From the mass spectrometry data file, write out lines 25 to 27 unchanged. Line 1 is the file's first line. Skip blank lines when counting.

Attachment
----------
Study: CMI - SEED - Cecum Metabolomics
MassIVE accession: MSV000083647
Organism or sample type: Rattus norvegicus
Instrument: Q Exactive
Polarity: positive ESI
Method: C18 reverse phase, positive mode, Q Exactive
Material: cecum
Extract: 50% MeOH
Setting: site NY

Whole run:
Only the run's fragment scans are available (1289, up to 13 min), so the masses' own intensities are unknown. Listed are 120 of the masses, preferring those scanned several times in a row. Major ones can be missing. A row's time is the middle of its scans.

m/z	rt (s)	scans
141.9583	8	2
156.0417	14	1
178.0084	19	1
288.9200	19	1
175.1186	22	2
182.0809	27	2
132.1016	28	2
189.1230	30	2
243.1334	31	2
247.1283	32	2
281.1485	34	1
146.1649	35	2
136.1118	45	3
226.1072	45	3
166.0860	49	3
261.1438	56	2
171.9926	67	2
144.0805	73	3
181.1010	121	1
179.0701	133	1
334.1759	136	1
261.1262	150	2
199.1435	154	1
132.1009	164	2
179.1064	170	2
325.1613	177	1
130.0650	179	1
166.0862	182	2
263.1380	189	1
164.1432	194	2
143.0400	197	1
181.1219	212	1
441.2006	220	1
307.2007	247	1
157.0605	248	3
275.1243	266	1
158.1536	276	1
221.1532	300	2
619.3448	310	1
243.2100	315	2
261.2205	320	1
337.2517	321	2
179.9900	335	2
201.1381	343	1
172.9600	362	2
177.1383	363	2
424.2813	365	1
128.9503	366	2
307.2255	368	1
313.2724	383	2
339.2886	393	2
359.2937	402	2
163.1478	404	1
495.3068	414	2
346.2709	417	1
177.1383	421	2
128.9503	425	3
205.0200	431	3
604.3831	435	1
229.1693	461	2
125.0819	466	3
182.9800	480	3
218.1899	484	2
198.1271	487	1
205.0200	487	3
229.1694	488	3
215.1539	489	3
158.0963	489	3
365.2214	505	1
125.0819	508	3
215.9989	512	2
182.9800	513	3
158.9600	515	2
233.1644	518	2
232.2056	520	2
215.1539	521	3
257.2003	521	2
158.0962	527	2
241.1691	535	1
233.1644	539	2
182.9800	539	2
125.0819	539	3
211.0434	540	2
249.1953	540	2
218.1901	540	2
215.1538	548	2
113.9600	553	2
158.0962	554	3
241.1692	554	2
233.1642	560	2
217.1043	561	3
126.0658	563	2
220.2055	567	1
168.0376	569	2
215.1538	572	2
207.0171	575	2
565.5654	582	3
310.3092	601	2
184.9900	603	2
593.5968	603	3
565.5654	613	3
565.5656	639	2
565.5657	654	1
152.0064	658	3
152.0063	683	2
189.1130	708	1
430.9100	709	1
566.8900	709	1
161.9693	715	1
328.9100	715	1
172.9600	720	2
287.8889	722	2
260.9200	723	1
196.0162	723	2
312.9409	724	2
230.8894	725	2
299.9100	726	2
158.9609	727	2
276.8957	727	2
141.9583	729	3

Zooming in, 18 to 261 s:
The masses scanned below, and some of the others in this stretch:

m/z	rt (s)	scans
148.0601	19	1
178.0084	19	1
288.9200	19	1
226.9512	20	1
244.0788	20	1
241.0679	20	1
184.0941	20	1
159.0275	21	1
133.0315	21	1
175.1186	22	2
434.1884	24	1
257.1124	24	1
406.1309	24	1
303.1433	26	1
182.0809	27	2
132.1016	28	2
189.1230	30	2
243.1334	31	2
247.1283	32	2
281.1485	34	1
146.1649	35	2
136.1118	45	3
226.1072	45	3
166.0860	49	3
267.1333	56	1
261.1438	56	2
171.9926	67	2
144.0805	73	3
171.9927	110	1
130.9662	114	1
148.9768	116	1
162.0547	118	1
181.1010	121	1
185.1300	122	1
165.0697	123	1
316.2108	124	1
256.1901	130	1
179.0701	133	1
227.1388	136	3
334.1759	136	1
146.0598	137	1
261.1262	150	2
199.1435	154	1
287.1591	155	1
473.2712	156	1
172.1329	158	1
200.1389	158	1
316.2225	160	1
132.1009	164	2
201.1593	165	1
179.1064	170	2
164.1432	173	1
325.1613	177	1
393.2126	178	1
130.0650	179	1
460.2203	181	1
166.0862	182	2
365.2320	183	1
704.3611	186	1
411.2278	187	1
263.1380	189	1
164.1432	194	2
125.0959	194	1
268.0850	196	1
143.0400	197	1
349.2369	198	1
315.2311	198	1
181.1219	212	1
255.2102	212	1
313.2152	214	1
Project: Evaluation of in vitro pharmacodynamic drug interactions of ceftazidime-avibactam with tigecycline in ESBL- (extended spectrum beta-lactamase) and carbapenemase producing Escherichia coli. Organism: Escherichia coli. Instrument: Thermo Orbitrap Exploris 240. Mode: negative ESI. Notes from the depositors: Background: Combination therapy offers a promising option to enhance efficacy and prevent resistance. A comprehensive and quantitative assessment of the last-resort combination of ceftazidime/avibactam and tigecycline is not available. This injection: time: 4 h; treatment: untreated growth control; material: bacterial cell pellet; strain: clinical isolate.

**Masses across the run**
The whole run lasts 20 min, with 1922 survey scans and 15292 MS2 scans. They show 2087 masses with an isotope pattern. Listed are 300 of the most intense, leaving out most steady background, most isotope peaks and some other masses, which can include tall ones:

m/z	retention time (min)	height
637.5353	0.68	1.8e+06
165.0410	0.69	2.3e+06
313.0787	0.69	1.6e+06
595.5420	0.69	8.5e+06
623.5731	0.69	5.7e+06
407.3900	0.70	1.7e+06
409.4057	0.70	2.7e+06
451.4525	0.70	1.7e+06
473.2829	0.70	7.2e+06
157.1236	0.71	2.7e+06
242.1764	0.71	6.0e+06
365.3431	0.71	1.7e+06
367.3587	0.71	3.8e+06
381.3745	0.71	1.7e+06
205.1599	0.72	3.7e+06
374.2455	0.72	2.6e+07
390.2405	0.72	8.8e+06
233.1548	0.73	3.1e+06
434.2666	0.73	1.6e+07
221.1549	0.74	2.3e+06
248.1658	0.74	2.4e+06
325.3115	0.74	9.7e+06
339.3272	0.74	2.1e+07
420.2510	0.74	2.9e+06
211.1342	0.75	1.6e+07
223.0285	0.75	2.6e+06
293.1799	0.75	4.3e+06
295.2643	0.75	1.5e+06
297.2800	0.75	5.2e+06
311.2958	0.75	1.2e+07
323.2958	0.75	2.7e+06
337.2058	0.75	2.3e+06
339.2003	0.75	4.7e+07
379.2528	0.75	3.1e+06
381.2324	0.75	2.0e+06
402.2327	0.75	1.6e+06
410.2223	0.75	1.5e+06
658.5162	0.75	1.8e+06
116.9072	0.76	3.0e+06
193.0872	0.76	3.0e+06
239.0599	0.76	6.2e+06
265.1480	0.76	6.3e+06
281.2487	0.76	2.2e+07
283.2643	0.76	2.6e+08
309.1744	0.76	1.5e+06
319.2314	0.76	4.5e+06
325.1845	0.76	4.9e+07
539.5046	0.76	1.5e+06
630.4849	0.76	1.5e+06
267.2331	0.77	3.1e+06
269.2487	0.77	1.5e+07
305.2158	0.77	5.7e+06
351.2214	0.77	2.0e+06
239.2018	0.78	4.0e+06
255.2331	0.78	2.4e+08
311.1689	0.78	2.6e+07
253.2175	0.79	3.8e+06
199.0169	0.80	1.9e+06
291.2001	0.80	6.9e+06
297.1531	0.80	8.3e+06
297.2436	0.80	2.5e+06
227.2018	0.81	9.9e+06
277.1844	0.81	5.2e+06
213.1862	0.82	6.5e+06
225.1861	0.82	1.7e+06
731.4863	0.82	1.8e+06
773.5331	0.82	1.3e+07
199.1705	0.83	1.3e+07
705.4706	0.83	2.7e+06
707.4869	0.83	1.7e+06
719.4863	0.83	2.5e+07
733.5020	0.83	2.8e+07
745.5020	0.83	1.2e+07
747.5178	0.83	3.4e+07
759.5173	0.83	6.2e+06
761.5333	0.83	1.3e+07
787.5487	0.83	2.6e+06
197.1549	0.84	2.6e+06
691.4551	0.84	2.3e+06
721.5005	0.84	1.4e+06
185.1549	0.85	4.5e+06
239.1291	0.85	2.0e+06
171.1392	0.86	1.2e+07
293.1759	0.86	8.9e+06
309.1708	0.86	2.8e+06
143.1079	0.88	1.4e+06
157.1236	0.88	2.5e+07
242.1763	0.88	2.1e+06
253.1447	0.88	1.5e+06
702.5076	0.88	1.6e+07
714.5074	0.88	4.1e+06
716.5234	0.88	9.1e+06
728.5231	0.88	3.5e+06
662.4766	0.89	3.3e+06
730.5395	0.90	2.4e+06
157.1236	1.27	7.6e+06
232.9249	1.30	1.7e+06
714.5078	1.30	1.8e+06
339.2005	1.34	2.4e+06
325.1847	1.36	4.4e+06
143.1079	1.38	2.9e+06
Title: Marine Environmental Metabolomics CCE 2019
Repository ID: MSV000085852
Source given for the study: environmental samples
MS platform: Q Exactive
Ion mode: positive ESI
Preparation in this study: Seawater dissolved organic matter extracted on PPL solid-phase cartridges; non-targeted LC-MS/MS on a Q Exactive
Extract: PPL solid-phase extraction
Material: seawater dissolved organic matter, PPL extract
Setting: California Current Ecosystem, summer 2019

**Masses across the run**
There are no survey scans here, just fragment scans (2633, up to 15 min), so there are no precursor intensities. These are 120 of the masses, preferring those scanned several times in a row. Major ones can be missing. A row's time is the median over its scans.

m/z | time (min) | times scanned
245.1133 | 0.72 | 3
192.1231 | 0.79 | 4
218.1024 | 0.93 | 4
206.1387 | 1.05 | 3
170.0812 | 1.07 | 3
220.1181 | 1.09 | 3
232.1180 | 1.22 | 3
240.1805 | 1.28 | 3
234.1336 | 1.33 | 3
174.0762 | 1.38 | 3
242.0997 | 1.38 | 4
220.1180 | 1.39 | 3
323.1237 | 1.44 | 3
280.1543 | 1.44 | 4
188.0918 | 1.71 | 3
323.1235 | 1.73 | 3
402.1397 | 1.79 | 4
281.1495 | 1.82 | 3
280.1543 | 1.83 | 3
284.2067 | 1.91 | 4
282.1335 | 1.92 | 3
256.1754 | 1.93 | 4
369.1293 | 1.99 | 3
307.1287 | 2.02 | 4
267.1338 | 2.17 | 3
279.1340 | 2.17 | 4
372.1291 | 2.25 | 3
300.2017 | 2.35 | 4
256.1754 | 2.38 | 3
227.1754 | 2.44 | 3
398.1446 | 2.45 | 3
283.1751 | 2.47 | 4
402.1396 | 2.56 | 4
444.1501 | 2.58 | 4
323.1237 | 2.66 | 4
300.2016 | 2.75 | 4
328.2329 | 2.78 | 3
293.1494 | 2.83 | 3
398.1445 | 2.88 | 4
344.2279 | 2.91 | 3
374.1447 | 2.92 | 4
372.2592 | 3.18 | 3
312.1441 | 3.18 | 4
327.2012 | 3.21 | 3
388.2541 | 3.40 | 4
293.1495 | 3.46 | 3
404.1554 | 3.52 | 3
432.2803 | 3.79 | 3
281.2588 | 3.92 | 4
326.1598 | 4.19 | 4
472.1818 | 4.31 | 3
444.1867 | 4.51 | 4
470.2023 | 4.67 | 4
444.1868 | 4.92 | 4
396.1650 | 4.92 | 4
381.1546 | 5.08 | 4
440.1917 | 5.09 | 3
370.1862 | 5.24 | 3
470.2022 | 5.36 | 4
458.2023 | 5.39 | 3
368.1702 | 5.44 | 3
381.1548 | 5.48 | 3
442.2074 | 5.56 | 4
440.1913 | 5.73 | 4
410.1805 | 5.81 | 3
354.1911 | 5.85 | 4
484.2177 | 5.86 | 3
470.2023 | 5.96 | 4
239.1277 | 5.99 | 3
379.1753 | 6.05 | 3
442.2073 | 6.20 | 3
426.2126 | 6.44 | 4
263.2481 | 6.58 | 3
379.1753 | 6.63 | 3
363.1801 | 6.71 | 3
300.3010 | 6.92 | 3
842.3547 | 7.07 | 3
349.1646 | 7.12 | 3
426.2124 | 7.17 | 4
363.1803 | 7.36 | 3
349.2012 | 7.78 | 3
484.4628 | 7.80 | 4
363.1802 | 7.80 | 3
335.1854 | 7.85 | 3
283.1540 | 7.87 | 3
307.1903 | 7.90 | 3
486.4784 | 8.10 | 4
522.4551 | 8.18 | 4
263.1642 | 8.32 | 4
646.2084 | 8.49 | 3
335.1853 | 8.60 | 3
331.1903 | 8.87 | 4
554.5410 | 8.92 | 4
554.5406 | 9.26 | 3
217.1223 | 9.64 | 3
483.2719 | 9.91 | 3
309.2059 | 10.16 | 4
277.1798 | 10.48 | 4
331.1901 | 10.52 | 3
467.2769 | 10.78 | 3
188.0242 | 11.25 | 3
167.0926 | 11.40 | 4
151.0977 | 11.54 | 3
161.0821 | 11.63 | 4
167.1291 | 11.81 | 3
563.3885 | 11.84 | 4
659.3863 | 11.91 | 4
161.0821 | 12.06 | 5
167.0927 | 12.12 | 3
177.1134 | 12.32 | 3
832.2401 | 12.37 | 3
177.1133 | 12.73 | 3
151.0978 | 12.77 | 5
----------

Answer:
136.1118	45	3
226.1072	45	3
166.0860	49	3